Sheridan worked the last dozen years or so with Natalie Gulbis, who expressed her grief in an Instagram post on Wednesday:

“Greg…I miss you so much already and it hasn’t even been a day. 15+ seasons traveling the world you carried me & my bag through the highs and lows of golf and life. You were so much more than my teammate on the course…Thank you.”

Sheridan was on Whitworth’s bag for the last of her LPGA-record 88 titles.

“When I first came on tour, I would try to find out how many times Greg won,” Gulbis told Golfweek. “It’s a crazy number, like 50.”

Matthew Galloway, a caddie and friend to Sheridan, summed up Sheridan’s impressive reach after caddying with him one year at the LPGA Founders Cup, where the game’s pioneers are honored.

“Best Greg story,” Galloway tweeted on Thanksgiving morning, “coming up 18 at PHX all the founders were in their chairs. Greg goes, `Yep, caddied for her, her and her.’ Legend.”

In a first-person column for Golf Magazine last year, Gulbis focused on Sheridan while writing about the special bond between players and caddies. She wrote that she won the “looper lottery” when she first hired Sheridan in ’04.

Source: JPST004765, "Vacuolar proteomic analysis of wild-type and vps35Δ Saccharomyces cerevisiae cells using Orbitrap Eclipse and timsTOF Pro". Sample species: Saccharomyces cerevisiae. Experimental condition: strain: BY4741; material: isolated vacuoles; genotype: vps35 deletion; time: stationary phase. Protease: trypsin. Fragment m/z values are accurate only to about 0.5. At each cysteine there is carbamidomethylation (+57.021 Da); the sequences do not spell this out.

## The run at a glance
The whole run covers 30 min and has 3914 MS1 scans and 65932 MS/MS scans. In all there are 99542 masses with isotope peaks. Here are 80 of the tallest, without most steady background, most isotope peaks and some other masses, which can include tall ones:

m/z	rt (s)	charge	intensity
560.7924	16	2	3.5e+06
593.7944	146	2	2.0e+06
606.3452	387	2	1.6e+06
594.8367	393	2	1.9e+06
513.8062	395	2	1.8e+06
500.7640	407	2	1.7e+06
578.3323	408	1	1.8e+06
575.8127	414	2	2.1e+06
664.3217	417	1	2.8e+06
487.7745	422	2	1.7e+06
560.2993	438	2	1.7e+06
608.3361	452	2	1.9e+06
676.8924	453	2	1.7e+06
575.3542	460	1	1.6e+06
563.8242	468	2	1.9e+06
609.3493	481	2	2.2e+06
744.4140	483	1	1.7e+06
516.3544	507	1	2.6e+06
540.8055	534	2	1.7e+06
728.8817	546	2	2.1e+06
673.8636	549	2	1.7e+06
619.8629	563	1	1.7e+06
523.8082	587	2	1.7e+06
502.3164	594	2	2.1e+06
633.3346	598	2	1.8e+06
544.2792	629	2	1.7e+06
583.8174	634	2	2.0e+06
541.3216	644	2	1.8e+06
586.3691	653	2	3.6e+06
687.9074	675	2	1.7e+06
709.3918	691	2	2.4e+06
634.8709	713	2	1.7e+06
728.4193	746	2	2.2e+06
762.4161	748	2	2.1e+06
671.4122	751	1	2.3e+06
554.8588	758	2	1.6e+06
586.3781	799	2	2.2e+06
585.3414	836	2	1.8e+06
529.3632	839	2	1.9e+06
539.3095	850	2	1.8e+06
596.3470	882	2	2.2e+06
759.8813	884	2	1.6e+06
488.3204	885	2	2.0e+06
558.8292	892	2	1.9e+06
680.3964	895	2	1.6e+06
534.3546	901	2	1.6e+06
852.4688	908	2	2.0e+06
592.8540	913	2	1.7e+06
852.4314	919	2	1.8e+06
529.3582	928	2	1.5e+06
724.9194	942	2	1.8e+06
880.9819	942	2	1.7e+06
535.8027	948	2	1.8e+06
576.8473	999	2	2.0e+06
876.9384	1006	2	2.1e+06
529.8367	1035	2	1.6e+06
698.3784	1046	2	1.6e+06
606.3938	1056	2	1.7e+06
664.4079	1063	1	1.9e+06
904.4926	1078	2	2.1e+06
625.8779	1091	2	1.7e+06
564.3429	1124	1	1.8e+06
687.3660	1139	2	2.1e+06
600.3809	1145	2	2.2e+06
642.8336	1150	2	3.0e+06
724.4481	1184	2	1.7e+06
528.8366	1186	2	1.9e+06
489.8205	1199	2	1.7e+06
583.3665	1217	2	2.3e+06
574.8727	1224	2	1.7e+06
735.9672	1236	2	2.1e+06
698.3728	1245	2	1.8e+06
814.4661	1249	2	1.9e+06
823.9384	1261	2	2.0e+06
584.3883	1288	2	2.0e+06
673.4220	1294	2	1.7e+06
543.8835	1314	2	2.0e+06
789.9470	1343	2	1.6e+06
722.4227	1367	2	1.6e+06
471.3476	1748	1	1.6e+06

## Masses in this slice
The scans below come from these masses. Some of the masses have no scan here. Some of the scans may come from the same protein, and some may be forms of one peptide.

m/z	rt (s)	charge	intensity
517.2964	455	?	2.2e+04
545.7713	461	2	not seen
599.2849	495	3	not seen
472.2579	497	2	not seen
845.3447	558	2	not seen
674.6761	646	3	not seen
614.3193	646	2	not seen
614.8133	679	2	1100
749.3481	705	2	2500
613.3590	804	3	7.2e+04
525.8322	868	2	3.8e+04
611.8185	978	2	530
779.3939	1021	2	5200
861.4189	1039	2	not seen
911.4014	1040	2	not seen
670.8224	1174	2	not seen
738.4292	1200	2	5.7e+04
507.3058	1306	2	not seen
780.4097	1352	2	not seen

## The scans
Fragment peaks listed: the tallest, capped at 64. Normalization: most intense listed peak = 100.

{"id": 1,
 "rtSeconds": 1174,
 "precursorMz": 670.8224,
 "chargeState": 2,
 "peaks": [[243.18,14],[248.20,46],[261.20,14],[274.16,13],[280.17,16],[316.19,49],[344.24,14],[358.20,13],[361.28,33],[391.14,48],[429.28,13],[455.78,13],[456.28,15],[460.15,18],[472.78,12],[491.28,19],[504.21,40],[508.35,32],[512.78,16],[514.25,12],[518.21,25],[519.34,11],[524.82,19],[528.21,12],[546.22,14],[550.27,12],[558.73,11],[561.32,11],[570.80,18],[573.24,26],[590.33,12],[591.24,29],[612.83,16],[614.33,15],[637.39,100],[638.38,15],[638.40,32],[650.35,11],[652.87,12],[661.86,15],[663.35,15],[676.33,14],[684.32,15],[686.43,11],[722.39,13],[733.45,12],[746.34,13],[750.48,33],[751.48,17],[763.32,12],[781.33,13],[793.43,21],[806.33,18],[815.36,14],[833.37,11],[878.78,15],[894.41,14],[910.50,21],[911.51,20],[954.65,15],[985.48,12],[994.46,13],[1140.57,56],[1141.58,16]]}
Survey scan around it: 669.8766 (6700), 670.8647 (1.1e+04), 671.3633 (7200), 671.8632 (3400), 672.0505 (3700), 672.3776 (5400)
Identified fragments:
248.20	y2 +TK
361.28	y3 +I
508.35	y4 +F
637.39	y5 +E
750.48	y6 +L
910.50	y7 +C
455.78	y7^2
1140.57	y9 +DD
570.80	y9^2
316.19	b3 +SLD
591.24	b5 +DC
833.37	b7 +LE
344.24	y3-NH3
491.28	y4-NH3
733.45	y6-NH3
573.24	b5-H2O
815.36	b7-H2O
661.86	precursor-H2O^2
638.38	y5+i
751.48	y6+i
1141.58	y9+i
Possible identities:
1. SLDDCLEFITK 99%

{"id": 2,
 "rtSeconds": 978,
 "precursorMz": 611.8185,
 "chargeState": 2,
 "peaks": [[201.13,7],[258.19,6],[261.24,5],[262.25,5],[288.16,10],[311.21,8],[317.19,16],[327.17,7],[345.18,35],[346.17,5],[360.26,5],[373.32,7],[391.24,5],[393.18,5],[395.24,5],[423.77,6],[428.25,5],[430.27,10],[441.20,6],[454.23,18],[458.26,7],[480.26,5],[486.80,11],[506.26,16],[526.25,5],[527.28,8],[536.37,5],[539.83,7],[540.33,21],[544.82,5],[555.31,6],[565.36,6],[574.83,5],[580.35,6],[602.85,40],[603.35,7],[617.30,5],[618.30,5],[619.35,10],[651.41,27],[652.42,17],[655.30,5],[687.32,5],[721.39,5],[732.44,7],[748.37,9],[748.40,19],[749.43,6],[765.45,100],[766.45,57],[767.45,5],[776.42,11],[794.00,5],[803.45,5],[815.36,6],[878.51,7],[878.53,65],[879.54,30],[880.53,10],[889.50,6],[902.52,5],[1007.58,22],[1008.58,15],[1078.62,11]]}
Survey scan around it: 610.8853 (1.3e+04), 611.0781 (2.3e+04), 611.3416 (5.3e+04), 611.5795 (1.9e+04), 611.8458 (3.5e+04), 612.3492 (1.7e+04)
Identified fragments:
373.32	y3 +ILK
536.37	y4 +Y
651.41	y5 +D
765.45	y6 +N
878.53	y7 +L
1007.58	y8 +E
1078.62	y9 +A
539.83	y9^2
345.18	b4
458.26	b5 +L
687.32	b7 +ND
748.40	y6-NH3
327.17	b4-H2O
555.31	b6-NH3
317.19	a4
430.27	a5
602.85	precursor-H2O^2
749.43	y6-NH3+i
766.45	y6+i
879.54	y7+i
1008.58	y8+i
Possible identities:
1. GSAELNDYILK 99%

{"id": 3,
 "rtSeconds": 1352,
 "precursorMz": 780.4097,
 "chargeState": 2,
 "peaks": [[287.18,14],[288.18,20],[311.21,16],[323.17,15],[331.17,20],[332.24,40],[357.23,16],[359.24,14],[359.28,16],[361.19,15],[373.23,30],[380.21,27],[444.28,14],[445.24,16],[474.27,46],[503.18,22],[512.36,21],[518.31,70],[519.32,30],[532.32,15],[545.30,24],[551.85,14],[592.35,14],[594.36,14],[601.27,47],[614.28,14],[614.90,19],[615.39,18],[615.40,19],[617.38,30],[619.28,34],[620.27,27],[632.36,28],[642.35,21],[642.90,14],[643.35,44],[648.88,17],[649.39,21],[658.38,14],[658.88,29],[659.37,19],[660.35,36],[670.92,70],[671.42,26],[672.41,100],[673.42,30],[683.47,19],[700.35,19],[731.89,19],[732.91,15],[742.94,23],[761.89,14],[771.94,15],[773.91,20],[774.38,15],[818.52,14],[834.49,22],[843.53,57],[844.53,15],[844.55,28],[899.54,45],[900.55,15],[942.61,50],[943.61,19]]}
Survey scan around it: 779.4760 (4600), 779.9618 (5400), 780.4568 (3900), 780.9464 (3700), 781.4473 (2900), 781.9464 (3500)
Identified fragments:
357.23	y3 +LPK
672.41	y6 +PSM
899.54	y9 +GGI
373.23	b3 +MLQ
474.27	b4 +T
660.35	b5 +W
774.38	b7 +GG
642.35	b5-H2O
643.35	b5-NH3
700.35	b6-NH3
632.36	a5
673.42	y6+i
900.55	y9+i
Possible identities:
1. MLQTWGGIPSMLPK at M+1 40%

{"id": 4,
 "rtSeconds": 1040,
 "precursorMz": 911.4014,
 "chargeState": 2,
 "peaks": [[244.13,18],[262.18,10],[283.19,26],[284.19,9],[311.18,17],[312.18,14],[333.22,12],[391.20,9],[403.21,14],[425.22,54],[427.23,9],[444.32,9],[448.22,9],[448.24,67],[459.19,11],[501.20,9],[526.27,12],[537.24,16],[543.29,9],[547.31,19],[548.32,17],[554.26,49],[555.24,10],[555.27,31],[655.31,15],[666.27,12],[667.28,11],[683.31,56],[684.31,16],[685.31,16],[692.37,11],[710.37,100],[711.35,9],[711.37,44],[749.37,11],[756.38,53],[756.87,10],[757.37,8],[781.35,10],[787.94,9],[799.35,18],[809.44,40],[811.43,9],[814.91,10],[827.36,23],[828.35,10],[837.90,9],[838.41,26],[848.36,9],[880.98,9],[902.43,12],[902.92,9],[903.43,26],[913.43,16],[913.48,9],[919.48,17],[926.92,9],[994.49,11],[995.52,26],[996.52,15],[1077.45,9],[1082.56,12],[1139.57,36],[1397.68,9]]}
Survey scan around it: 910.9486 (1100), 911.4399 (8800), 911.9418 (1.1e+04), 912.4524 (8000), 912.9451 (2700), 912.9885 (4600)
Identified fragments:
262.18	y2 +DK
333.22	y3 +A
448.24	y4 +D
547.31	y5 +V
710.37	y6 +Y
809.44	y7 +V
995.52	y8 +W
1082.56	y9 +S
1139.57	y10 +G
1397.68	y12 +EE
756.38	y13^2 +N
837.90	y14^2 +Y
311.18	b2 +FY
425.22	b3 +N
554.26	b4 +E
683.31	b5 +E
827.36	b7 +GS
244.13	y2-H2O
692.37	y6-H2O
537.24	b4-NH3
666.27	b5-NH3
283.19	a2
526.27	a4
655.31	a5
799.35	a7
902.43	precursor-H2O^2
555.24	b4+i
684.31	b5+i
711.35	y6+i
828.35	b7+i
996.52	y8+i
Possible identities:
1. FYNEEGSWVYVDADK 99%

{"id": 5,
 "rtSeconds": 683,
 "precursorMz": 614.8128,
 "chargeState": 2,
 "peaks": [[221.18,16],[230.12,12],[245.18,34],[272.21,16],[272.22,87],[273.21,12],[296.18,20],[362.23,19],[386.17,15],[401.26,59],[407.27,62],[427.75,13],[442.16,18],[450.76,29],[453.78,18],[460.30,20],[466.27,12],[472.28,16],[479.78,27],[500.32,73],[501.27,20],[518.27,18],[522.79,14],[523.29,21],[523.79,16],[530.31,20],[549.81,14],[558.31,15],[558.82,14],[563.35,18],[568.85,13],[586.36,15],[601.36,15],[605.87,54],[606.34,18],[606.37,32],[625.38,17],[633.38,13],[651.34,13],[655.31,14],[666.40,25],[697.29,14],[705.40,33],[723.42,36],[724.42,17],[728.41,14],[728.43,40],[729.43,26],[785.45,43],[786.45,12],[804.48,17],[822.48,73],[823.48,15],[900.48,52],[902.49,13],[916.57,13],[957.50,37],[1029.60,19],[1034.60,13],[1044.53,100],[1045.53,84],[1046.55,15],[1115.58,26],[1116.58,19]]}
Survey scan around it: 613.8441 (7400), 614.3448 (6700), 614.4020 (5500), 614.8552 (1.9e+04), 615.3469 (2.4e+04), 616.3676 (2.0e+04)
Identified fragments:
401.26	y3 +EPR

“Greg and I have traveled the world, and today he is like family,” Gulbis wrote. “Sometimes, he’s a psychologist. Last year, my mom got sick and it was a distraction, but he was great. When I used to have boyfriend issues and breakup issues, he was my confidant. In a world where caddies sometimes spill secrets, Greg has kept a respectful silence, and I can’t thank him enough for that. He’s an extension of me.”

Four months after Gulbis wrote the column, Sheridan was diagnosed with cancer.

“The LPGA family is saddened to hear of the loss of long-time tour caddie, Greg Sheridan,” the LPGA tweeted. “Our thoughts and prayers are with his family and players he walked with down the fairways. #RIP.”

Dean Herden was among the legion of caddies saddened by the news.

“Greg was a great guy who I respected a lot and taught me some great things over the years,” Herden texted to GolfChannel.com.

Here are some of heartfelt messages that are rolling across Twitter:

Retired LPGA great Annika Sorenstam:

LPGA commissioner Mike Whan in a retweet of Gulbis:

Golf Channel reporter and former tour player Jerry Foltz:

Christina Kim:

LPGA caddie Shaun Clews:

LPGA caddie Jonny Scott:

LPGA caddie Kevin Casas:

LPGA pro Jennie Lee: